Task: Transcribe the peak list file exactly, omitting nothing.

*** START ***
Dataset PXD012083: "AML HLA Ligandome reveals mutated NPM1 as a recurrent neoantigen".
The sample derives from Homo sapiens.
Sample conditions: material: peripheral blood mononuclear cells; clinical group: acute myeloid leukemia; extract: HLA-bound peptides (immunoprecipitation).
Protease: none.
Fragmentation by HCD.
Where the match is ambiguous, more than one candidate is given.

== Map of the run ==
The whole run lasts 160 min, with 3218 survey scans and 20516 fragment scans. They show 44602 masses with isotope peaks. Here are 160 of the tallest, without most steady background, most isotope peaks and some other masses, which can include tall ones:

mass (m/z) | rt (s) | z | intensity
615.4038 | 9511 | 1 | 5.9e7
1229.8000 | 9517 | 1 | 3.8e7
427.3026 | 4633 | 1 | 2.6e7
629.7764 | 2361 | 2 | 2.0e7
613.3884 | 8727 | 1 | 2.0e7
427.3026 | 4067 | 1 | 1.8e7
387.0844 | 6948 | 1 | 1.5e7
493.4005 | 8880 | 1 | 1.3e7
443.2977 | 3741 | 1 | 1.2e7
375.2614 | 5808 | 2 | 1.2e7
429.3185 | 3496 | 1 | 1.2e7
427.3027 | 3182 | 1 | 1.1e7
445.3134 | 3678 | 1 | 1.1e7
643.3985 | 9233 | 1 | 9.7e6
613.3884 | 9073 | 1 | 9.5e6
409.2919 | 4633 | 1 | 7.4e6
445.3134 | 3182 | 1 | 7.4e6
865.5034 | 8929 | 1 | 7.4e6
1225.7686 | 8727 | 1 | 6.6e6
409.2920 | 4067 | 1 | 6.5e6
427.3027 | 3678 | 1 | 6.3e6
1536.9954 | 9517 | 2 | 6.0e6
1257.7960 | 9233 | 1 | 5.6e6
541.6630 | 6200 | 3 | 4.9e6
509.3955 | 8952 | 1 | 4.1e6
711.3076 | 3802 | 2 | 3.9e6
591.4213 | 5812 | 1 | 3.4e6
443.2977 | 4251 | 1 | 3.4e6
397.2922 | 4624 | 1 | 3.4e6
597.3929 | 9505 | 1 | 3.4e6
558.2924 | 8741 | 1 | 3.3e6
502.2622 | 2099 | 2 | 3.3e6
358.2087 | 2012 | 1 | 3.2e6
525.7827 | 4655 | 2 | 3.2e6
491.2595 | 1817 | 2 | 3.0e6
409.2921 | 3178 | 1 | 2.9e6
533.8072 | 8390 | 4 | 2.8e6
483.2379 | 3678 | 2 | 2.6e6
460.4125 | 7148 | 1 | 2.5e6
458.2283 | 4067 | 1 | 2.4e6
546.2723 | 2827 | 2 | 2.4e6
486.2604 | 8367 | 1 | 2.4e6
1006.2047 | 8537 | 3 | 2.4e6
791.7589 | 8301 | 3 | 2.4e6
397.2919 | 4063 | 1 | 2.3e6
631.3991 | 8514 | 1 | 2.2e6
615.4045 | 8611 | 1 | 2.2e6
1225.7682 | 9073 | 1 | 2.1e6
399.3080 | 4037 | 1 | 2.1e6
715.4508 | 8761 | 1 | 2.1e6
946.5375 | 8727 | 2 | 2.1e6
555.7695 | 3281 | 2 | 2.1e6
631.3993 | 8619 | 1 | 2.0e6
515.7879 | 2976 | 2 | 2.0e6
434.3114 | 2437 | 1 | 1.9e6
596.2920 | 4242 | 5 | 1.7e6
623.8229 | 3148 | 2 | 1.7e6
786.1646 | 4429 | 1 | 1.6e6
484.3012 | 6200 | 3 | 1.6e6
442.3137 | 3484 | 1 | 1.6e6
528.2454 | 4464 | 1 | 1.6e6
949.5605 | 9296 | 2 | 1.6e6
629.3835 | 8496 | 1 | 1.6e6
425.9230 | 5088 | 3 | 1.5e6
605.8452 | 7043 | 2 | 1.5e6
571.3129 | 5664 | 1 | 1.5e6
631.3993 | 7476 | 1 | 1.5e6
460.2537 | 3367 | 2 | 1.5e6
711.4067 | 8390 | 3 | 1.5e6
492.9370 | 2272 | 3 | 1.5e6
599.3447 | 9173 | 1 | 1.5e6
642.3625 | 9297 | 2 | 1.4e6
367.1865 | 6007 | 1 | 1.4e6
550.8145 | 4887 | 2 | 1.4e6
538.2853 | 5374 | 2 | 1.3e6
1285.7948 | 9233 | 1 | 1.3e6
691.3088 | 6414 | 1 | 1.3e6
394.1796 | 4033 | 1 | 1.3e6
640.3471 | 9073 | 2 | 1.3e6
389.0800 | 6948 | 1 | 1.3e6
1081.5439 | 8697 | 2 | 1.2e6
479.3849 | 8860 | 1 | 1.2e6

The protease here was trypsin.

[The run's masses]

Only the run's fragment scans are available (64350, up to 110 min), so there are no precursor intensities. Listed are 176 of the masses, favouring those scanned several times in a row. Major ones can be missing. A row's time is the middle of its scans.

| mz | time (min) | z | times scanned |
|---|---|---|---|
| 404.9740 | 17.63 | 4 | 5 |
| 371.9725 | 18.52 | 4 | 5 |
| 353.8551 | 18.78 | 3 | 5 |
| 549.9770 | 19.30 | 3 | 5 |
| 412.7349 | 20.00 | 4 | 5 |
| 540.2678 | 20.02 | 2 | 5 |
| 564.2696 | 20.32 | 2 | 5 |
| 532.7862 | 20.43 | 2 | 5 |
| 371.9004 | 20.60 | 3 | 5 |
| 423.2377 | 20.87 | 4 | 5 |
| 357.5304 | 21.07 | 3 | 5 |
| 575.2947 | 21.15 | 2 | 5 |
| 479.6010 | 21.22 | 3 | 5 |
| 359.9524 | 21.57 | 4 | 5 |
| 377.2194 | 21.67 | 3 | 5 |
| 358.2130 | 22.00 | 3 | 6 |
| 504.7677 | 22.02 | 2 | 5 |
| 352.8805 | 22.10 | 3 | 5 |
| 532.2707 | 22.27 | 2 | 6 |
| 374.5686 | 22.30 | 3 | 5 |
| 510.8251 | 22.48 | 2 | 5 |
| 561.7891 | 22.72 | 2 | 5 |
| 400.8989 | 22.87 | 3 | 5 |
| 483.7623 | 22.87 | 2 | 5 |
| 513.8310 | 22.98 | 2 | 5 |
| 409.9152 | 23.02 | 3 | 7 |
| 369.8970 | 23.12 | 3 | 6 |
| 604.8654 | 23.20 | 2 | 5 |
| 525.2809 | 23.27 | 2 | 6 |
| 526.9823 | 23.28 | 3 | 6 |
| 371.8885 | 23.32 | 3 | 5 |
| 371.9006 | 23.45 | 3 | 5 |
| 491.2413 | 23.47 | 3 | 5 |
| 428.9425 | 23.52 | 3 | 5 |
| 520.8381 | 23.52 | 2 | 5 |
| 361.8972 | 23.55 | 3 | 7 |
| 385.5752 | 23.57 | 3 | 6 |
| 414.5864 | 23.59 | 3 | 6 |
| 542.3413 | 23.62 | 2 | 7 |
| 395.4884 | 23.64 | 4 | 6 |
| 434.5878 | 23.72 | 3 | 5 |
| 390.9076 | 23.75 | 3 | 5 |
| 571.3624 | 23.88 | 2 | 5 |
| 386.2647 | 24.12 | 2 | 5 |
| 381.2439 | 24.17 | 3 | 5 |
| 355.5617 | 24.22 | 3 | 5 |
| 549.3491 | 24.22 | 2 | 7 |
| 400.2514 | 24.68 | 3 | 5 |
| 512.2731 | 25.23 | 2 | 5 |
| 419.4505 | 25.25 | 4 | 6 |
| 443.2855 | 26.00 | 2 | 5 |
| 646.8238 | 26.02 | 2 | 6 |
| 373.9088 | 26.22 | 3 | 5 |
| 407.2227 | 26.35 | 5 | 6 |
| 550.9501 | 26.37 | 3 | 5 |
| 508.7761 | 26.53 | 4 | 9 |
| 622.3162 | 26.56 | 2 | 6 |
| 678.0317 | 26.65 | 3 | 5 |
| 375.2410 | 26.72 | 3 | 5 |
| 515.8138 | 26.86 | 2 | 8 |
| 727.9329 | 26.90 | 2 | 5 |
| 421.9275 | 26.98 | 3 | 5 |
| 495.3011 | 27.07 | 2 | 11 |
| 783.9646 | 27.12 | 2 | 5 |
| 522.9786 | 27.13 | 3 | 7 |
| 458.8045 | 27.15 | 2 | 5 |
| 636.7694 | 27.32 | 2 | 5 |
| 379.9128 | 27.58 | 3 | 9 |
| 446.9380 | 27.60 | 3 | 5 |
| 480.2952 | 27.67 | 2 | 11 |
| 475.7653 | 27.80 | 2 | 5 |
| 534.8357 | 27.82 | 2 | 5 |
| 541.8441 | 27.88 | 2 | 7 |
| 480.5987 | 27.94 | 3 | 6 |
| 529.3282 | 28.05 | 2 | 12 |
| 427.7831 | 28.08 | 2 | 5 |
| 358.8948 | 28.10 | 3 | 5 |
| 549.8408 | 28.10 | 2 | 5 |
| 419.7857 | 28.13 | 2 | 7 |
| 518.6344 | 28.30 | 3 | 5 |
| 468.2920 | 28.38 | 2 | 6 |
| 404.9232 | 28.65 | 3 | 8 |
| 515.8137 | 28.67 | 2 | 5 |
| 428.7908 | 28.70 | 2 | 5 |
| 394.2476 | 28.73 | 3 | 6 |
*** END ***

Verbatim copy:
Dataset PXD012083: "AML HLA Ligandome reveals mutated NPM1 as a recurrent neoantigen".
The sample derives from Homo sapiens.
Sample conditions: material: peripheral blood mononuclear cells; clinical group: acute myeloid leukemia; extract: HLA-bound peptides (immunoprecipitation).
Protease: none.
Fragmentation by HCD.
Where the match is ambiguous, more than one candidate is given.

== Map of the run ==
The whole run lasts 160 min, with 3218 survey scans and 20516 fragment scans. They show 44602 masses with isotope peaks. Here are 160 of the tallest, without most steady background, most isotope peaks and some other masses, which can include tall ones:

mass (m/z) | rt (s) | z | intensity
615.4038 | 9511 | 1 | 5.9e7
1229.8000 | 9517 | 1 | 3.8e7
427.3026 | 4633 | 1 | 2.6e7
629.7764 | 2361 | 2 | 2.0e7
613.3884 | 8727 | 1 | 2.0e7
427.3026 | 4067 | 1 | 1.8e7
387.0844 | 6948 | 1 | 1.5e7
493.4005 | 8880 | 1 | 1.3e7
443.2977 | 3741 | 1 | 1.2e7
375.2614 | 5808 | 2 | 1.2e7
429.3185 | 3496 | 1 | 1.2e7
427.3027 | 3182 | 1 | 1.1e7
445.3134 | 3678 | 1 | 1.1e7
643.3985 | 9233 | 1 | 9.7e6
613.3884 | 9073 | 1 | 9.5e6
409.2919 | 4633 | 1 | 7.4e6
445.3134 | 3182 | 1 | 7.4e6
865.5034 | 8929 | 1 | 7.4e6
1225.7686 | 8727 | 1 | 6.6e6
409.2920 | 4067 | 1 | 6.5e6
427.3027 | 3678 | 1 | 6.3e6
1536.9954 | 9517 | 2 | 6.0e6
1257.7960 | 9233 | 1 | 5.6e6
541.6630 | 6200 | 3 | 4.9e6
509.3955 | 8952 | 1 | 4.1e6
711.3076 | 3802 | 2 | 3.9e6
591.4213 | 5812 | 1 | 3.4e6
443.2977 | 4251 | 1 | 3.4e6
397.2922 | 4624 | 1 | 3.4e6
597.3929 | 9505 | 1 | 3.4e6
558.2924 | 8741 | 1 | 3.3e6
502.2622 | 2099 | 2 | 3.3e6
358.2087 | 2012 | 1 | 3.2e6
525.7827 | 4655 | 2 | 3.2e6
491.2595 | 1817 | 2 | 3.0e6
409.2921 | 3178 | 1 | 2.9e6
533.8072 | 8390 | 4 | 2.8e6
483.2379 | 3678 | 2 | 2.6e6
460.4125 | 7148 | 1 | 2.5e6
458.2283 | 4067 | 1 | 2.4e6
546.2723 | 2827 | 2 | 2.4e6
486.2604 | 8367 | 1 | 2.4e6
1006.2047 | 8537 | 3 | 2.4e6
791.7589 | 8301 | 3 | 2.4e6
397.2919 | 4063 | 1 | 2.3e6
631.3991 | 8514 | 1 | 2.2e6
615.4045 | 8611 | 1 | 2.2e6
1225.7682 | 9073 | 1 | 2.1e6
399.3080 | 4037 | 1 | 2.1e6
715.4508 | 8761 | 1 | 2.1e6
946.5375 | 8727 | 2 | 2.1e6
555.7695 | 3281 | 2 | 2.1e6
631.3993 | 8619 | 1 | 2.0e6
515.7879 | 2976 | 2 | 2.0e6
434.3114 | 2437 | 1 | 1.9e6
596.2920 | 4242 | 5 | 1.7e6
623.8229 | 3148 | 2 | 1.7e6
786.1646 | 4429 | 1 | 1.6e6
484.3012 | 6200 | 3 | 1.6e6
442.3137 | 3484 | 1 | 1.6e6
528.2454 | 4464 | 1 | 1.6e6
949.5605 | 9296 | 2 | 1.6e6
629.3835 | 8496 | 1 | 1.6e6
425.9230 | 5088 | 3 | 1.5e6
605.8452 | 7043 | 2 | 1.5e6
571.3129 | 5664 | 1 | 1.5e6
631.3993 | 7476 | 1 | 1.5e6
460.2537 | 3367 | 2 | 1.5e6
711.4067 | 8390 | 3 | 1.5e6
492.9370 | 2272 | 3 | 1.5e6
599.3447 | 9173 | 1 | 1.5e6
642.3625 | 9297 | 2 | 1.4e6
367.1865 | 6007 | 1 | 1.4e6
550.8145 | 4887 | 2 | 1.4e6
538.2853 | 5374 | 2 | 1.3e6
1285.7948 | 9233 | 1 | 1.3e6
691.3088 | 6414 | 1 | 1.3e6
394.1796 | 4033 | 1 | 1.3e6
640.3471 | 9073 | 2 | 1.3e6
389.0800 | 6948 | 1 | 1.3e6
1081.5439 | 8697 | 2 | 1.2e6
479.3849 | 8860 | 1 | 1.2e6

The protease here was trypsin.

[The run's masses]

Only the run's fragment scans are available (64350, up to 110 min), so there are no precursor intensities. Listed are 176 of the masses, favouring those scanned several times in a row. Major ones can be missing. A row's time is the middle of its scans.

| mz | time (min) | z | times scanned |
|---|---|---|---|
| 404.9740 | 17.63 | 4 | 5 |
| 371.9725 | 18.52 | 4 | 5 |
| 353.8551 | 18.78 | 3 | 5 |
| 549.9770 | 19.30 | 3 | 5 |
| 412.7349 | 20.00 | 4 | 5 |
| 540.2678 | 20.02 | 2 | 5 |
| 564.2696 | 20.32 | 2 | 5 |
| 532.7862 | 20.43 | 2 | 5 |
| 371.9004 | 20.60 | 3 | 5 |
| 423.2377 | 20.87 | 4 | 5 |
| 357.5304 | 21.07 | 3 | 5 |
| 575.2947 | 21.15 | 2 | 5 |
| 479.6010 | 21.22 | 3 | 5 |
| 359.9524 | 21.57 | 4 | 5 |
| 377.2194 | 21.67 | 3 | 5 |
| 358.2130 | 22.00 | 3 | 6 |
| 504.7677 | 22.02 | 2 | 5 |
| 352.8805 | 22.10 | 3 | 5 |
| 532.2707 | 22.27 | 2 | 6 |
| 374.5686 | 22.30 | 3 | 5 |
| 510.8251 | 22.48 | 2 | 5 |
| 561.7891 | 22.72 | 2 | 5 |
| 400.8989 | 22.87 | 3 | 5 |
| 483.7623 | 22.87 | 2 | 5 |
| 513.8310 | 22.98 | 2 | 5 |
| 409.9152 | 23.02 | 3 | 7 |
| 369.8970 | 23.12 | 3 | 6 |
| 604.8654 | 23.20 | 2 | 5 |
| 525.2809 | 23.27 | 2 | 6 |
| 526.9823 | 23.28 | 3 | 6 |
| 371.8885 | 23.32 | 3 | 5 |
| 371.9006 | 23.45 | 3 | 5 |
| 491.2413 | 23.47 | 3 | 5 |
| 428.9425 | 23.52 | 3 | 5 |
| 520.8381 | 23.52 | 2 | 5 |
| 361.8972 | 23.55 | 3 | 7 |
| 385.5752 | 23.57 | 3 | 6 |
| 414.5864 | 23.59 | 3 | 6 |
| 542.3413 | 23.62 | 2 | 7 |
| 395.4884 | 23.64 | 4 | 6 |
| 434.5878 | 23.72 | 3 | 5 |
| 390.9076 | 23.75 | 3 | 5 |
| 571.3624 | 23.88 | 2 | 5 |
| 386.2647 | 24.12 | 2 | 5 |
| 381.2439 | 24.17 | 3 | 5 |
| 355.5617 | 24.22 | 3 | 5 |
| 549.3491 | 24.22 | 2 | 7 |
| 400.2514 | 24.68 | 3 | 5 |
| 512.2731 | 25.23 | 2 | 5 |
| 419.4505 | 25.25 | 4 | 6 |
| 443.2855 | 26.00 | 2 | 5 |
| 646.8238 | 26.02 | 2 | 6 |
| 373.9088 | 26.22 | 3 | 5 |
| 407.2227 | 26.35 | 5 | 6 |
| 550.9501 | 26.37 | 3 | 5 |
| 508.7761 | 26.53 | 4 | 9 |
| 622.3162 | 26.56 | 2 | 6 |
| 678.0317 | 26.65 | 3 | 5 |
| 375.2410 | 26.72 | 3 | 5 |
| 515.8138 | 26.86 | 2 | 8 |
| 727.9329 | 26.90 | 2 | 5 |
| 421.9275 | 26.98 | 3 | 5 |
| 495.3011 | 27.07 | 2 | 11 |
| 783.9646 | 27.12 | 2 | 5 |
| 522.9786 | 27.13 | 3 | 7 |
| 458.8045 | 27.15 | 2 | 5 |
| 636.7694 | 27.32 | 2 | 5 |
| 379.9128 | 27.58 | 3 | 9 |
| 446.9380 | 27.60 | 3 | 5 |
| 480.2952 | 27.67 | 2 | 11 |
| 475.7653 | 27.80 | 2 | 5 |
| 534.8357 | 27.82 | 2 | 5 |
| 541.8441 | 27.88 | 2 | 7 |
| 480.5987 | 27.94 | 3 | 6 |
| 529.3282 | 28.05 | 2 | 12 |
| 427.7831 | 28.08 | 2 | 5 |
| 358.8948 | 28.10 | 3 | 5 |
| 549.8408 | 28.10 | 2 | 5 |
| 419.7857 | 28.13 | 2 | 7 |
| 518.6344 | 28.30 | 3 | 5 |
| 468.2920 | 28.38 | 2 | 6 |
| 404.9232 | 28.65 | 3 | 8 |
| 515.8137 | 28.67 | 2 | 5 |
| 428.7908 | 28.70 | 2 | 5 |
| 394.2476 | 28.73 | 3 | 6 |